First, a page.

Study Links Midlife Belly Fat to Higher Risk of Dementia


This is the VOA Special English Health Report.

Being overweight can lead to high blood pressure, diabetes and heart attacks. But now there may be another reason to lose the fat, especially around the middle of the body.

A recent study suggested that people in their forties with belly fat have an increased risk of dementia later in life.

Dementia is the name for a group of brain disorders that affect memory, behavior, learning and language. Alzheimer's disease is the most common cause. Dementia rarely appears before the age of sixty.

The new study added to growing evidence that people with large stomachs can face greater health risks than others who are overweight.

The study involved more than six thousand northern California members of Kaiser Permanente, a health care organization. Researchers looked at the patients' medical records from between nineteen sixty-four and nineteen seventy-three.

The people were in their early to mid-forties at the time. They were all part of a long-term health study that included measurements of belly fat.

The researchers compared the records with those from when the patients were in their seventies. By that time, almost one out of six of them had dementia. The researchers found that dementia was more common in those with wider bellies.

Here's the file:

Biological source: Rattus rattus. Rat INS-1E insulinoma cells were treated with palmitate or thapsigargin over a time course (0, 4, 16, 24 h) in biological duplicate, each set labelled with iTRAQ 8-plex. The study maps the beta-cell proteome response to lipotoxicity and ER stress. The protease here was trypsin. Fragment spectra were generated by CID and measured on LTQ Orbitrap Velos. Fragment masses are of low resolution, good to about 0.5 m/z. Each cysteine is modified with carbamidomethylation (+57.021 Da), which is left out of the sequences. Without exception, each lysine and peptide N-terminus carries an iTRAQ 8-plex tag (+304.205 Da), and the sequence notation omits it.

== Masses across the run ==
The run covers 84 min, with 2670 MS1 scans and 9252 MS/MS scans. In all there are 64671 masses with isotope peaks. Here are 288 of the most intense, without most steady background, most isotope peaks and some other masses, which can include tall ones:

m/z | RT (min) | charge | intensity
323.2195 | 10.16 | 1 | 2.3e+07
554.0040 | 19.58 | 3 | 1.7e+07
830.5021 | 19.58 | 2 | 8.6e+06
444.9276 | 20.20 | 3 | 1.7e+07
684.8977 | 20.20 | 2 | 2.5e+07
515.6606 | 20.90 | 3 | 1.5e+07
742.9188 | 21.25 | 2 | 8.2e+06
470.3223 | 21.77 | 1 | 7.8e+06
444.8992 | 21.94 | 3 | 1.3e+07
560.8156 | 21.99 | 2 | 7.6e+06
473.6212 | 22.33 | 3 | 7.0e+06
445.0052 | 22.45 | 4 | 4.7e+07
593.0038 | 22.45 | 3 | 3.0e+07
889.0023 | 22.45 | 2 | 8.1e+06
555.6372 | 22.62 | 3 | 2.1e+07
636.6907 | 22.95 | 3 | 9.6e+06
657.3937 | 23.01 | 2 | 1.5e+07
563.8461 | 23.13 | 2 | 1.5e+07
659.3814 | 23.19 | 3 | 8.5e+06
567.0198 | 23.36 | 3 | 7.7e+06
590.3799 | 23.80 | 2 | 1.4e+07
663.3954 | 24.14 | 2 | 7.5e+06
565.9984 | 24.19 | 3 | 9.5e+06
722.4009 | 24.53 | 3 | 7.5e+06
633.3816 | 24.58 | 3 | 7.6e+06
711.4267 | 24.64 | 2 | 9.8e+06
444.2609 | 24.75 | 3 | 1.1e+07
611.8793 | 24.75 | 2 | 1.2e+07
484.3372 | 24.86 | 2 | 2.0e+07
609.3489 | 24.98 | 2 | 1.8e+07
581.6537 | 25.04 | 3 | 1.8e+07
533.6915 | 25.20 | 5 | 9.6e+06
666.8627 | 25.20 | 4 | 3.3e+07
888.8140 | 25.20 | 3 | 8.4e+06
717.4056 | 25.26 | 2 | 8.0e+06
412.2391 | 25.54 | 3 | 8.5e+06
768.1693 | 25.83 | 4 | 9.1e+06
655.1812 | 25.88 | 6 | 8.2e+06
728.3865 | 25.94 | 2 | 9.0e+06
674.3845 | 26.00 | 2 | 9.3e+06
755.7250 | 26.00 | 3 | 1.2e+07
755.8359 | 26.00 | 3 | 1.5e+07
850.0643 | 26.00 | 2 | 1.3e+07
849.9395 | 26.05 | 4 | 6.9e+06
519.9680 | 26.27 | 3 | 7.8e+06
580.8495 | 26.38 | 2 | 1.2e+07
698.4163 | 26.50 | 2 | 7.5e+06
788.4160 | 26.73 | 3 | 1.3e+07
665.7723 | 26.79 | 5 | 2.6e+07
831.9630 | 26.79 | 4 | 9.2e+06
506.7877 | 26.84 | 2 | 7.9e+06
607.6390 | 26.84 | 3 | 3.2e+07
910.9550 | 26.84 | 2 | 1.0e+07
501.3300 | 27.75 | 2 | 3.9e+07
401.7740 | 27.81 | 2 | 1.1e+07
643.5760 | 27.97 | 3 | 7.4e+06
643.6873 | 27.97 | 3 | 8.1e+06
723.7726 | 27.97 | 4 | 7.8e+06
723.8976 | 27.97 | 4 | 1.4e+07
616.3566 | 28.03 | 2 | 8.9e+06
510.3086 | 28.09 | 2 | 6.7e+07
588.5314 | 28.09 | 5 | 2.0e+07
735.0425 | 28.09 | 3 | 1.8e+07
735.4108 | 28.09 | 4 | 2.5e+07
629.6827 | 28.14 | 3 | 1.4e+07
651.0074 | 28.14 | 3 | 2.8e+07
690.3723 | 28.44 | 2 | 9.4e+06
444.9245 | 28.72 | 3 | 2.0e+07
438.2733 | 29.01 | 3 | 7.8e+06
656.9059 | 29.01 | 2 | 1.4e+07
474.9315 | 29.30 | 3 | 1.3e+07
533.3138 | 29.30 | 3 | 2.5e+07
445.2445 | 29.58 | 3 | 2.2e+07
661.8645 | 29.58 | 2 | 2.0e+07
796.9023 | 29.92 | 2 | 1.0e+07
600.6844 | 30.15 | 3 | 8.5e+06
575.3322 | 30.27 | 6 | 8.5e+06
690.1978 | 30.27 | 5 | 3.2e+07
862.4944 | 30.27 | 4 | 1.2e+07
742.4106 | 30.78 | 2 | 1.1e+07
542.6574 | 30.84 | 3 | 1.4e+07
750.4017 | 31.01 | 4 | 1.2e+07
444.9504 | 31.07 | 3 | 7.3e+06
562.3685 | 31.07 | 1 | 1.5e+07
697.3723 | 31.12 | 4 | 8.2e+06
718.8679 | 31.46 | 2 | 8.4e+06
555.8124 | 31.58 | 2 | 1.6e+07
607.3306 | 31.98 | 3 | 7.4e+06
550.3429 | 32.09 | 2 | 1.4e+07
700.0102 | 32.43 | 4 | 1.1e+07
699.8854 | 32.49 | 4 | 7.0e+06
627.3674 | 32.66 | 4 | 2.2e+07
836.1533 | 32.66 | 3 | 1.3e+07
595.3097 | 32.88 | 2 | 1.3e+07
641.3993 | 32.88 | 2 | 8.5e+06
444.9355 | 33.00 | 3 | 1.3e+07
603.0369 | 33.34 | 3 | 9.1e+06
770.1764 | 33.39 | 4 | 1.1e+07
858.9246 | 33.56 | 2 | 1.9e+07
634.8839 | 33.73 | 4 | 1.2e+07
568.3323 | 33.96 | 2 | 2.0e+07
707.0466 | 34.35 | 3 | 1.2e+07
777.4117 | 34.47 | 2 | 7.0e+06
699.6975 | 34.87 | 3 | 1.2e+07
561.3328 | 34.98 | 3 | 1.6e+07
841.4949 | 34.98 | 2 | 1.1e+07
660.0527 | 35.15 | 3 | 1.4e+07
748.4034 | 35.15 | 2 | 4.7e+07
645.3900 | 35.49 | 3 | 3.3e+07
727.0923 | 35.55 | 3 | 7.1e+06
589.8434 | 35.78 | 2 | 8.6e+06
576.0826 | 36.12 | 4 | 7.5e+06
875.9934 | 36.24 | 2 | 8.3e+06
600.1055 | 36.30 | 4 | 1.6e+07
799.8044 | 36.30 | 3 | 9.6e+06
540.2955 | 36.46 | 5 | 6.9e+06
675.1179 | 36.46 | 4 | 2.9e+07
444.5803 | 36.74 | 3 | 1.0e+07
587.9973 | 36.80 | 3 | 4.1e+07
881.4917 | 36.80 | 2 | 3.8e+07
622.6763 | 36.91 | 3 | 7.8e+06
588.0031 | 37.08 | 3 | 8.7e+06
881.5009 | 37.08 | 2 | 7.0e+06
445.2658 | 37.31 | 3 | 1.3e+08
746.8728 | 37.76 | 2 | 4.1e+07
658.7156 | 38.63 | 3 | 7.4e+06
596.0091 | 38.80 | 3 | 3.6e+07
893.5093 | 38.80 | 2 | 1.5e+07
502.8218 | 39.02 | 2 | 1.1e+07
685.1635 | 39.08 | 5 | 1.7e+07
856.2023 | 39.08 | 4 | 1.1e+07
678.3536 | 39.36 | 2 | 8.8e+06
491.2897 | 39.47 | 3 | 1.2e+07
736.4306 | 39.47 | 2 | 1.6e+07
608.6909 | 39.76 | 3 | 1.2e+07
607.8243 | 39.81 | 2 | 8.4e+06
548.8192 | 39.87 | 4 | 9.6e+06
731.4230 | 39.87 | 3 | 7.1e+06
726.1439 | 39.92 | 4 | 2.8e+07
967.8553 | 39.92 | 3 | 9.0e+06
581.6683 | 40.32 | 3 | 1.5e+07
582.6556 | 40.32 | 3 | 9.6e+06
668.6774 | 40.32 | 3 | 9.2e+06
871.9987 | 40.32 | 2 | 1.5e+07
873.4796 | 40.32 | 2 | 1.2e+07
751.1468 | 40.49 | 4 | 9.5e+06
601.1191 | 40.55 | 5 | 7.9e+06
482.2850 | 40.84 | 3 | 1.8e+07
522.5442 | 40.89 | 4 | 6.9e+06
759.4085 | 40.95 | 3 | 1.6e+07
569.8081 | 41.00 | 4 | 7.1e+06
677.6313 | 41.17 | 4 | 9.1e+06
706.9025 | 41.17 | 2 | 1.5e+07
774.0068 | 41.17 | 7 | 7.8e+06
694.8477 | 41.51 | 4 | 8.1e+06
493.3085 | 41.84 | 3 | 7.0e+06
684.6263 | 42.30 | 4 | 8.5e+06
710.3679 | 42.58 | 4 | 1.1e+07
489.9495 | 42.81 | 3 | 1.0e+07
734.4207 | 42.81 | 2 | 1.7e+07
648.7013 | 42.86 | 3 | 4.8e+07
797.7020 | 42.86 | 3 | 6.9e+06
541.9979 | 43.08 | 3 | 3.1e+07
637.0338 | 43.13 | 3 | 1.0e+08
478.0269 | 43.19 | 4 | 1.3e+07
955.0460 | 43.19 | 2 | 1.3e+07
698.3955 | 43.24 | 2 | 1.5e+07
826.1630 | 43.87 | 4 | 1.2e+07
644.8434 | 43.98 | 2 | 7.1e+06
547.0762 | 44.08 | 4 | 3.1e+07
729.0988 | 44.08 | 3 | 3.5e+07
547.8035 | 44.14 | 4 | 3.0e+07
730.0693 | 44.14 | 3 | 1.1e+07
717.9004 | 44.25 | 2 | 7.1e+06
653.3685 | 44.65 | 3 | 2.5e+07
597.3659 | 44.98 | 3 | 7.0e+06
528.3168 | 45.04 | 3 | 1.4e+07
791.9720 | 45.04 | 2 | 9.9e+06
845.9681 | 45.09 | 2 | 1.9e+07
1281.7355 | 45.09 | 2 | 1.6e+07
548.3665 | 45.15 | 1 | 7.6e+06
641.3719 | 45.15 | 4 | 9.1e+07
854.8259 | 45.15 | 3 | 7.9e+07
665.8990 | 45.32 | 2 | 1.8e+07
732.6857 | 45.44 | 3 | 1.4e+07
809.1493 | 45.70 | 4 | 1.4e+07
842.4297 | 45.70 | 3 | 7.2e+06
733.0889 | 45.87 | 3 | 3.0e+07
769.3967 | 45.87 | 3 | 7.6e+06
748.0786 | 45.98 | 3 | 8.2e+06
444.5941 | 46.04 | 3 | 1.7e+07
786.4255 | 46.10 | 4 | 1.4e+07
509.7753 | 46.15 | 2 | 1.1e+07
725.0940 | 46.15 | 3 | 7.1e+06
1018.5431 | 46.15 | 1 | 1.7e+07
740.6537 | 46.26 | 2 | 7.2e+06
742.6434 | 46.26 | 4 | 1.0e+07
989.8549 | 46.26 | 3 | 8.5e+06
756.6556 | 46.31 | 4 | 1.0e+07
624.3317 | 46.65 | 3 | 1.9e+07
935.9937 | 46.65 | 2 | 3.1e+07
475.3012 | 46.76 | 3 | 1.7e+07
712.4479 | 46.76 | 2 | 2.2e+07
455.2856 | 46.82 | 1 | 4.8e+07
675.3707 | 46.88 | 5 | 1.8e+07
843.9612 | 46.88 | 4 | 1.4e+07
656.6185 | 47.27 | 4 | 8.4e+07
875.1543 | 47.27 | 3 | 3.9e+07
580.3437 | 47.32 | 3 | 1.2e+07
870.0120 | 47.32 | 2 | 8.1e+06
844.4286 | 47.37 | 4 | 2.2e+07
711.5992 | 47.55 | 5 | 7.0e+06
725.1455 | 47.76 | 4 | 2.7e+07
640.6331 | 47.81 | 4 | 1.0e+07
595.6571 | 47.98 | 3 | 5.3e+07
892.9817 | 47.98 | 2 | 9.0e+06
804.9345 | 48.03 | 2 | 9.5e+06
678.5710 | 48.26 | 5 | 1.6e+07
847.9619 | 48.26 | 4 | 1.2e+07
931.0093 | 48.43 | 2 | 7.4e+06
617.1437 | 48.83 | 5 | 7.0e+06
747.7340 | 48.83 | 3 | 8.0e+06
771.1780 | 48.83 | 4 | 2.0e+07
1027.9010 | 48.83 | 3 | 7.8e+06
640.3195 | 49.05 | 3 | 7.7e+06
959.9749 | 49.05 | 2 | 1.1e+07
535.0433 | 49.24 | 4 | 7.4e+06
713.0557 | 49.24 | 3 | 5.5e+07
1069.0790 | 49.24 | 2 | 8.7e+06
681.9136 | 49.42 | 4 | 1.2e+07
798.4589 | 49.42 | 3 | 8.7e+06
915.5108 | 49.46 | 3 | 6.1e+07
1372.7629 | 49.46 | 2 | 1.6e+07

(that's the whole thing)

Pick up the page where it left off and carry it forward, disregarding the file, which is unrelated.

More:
Those with the highest belly measurements had almost three times the risk of dementia compared to those with the lowest.

Belly size appeared to make a difference even in patients with normal body weight.

Belly size is linked to a kind of fat that grows around organs and produces harmful substances. Experts believe that belly fat is more dangerous than other kinds of fat cells that grow just under the skin.

The researchers say this is the first study to demonstrate a link between midlife belly fat and the risk of dementia. Still, it is possible that this apparent connection could be the result of a complex set of health-related behaviors.

The findings appeared in the journal Neurology. Rachel Whitmer from the Kaiser Permanente research division led the study. She says the findings do not explain why belly fat may be linked to dementia. But she says the study should send a warning.

Other research has shown that brain changes linked to Alzheimer's disease might begin as early as young adulthood. And another study showed that belly fat in old people was tied to increased loss of brain cells.

And that's the VOA Special English Health Report, written by Caty Weaver. I'm Barbara Klein.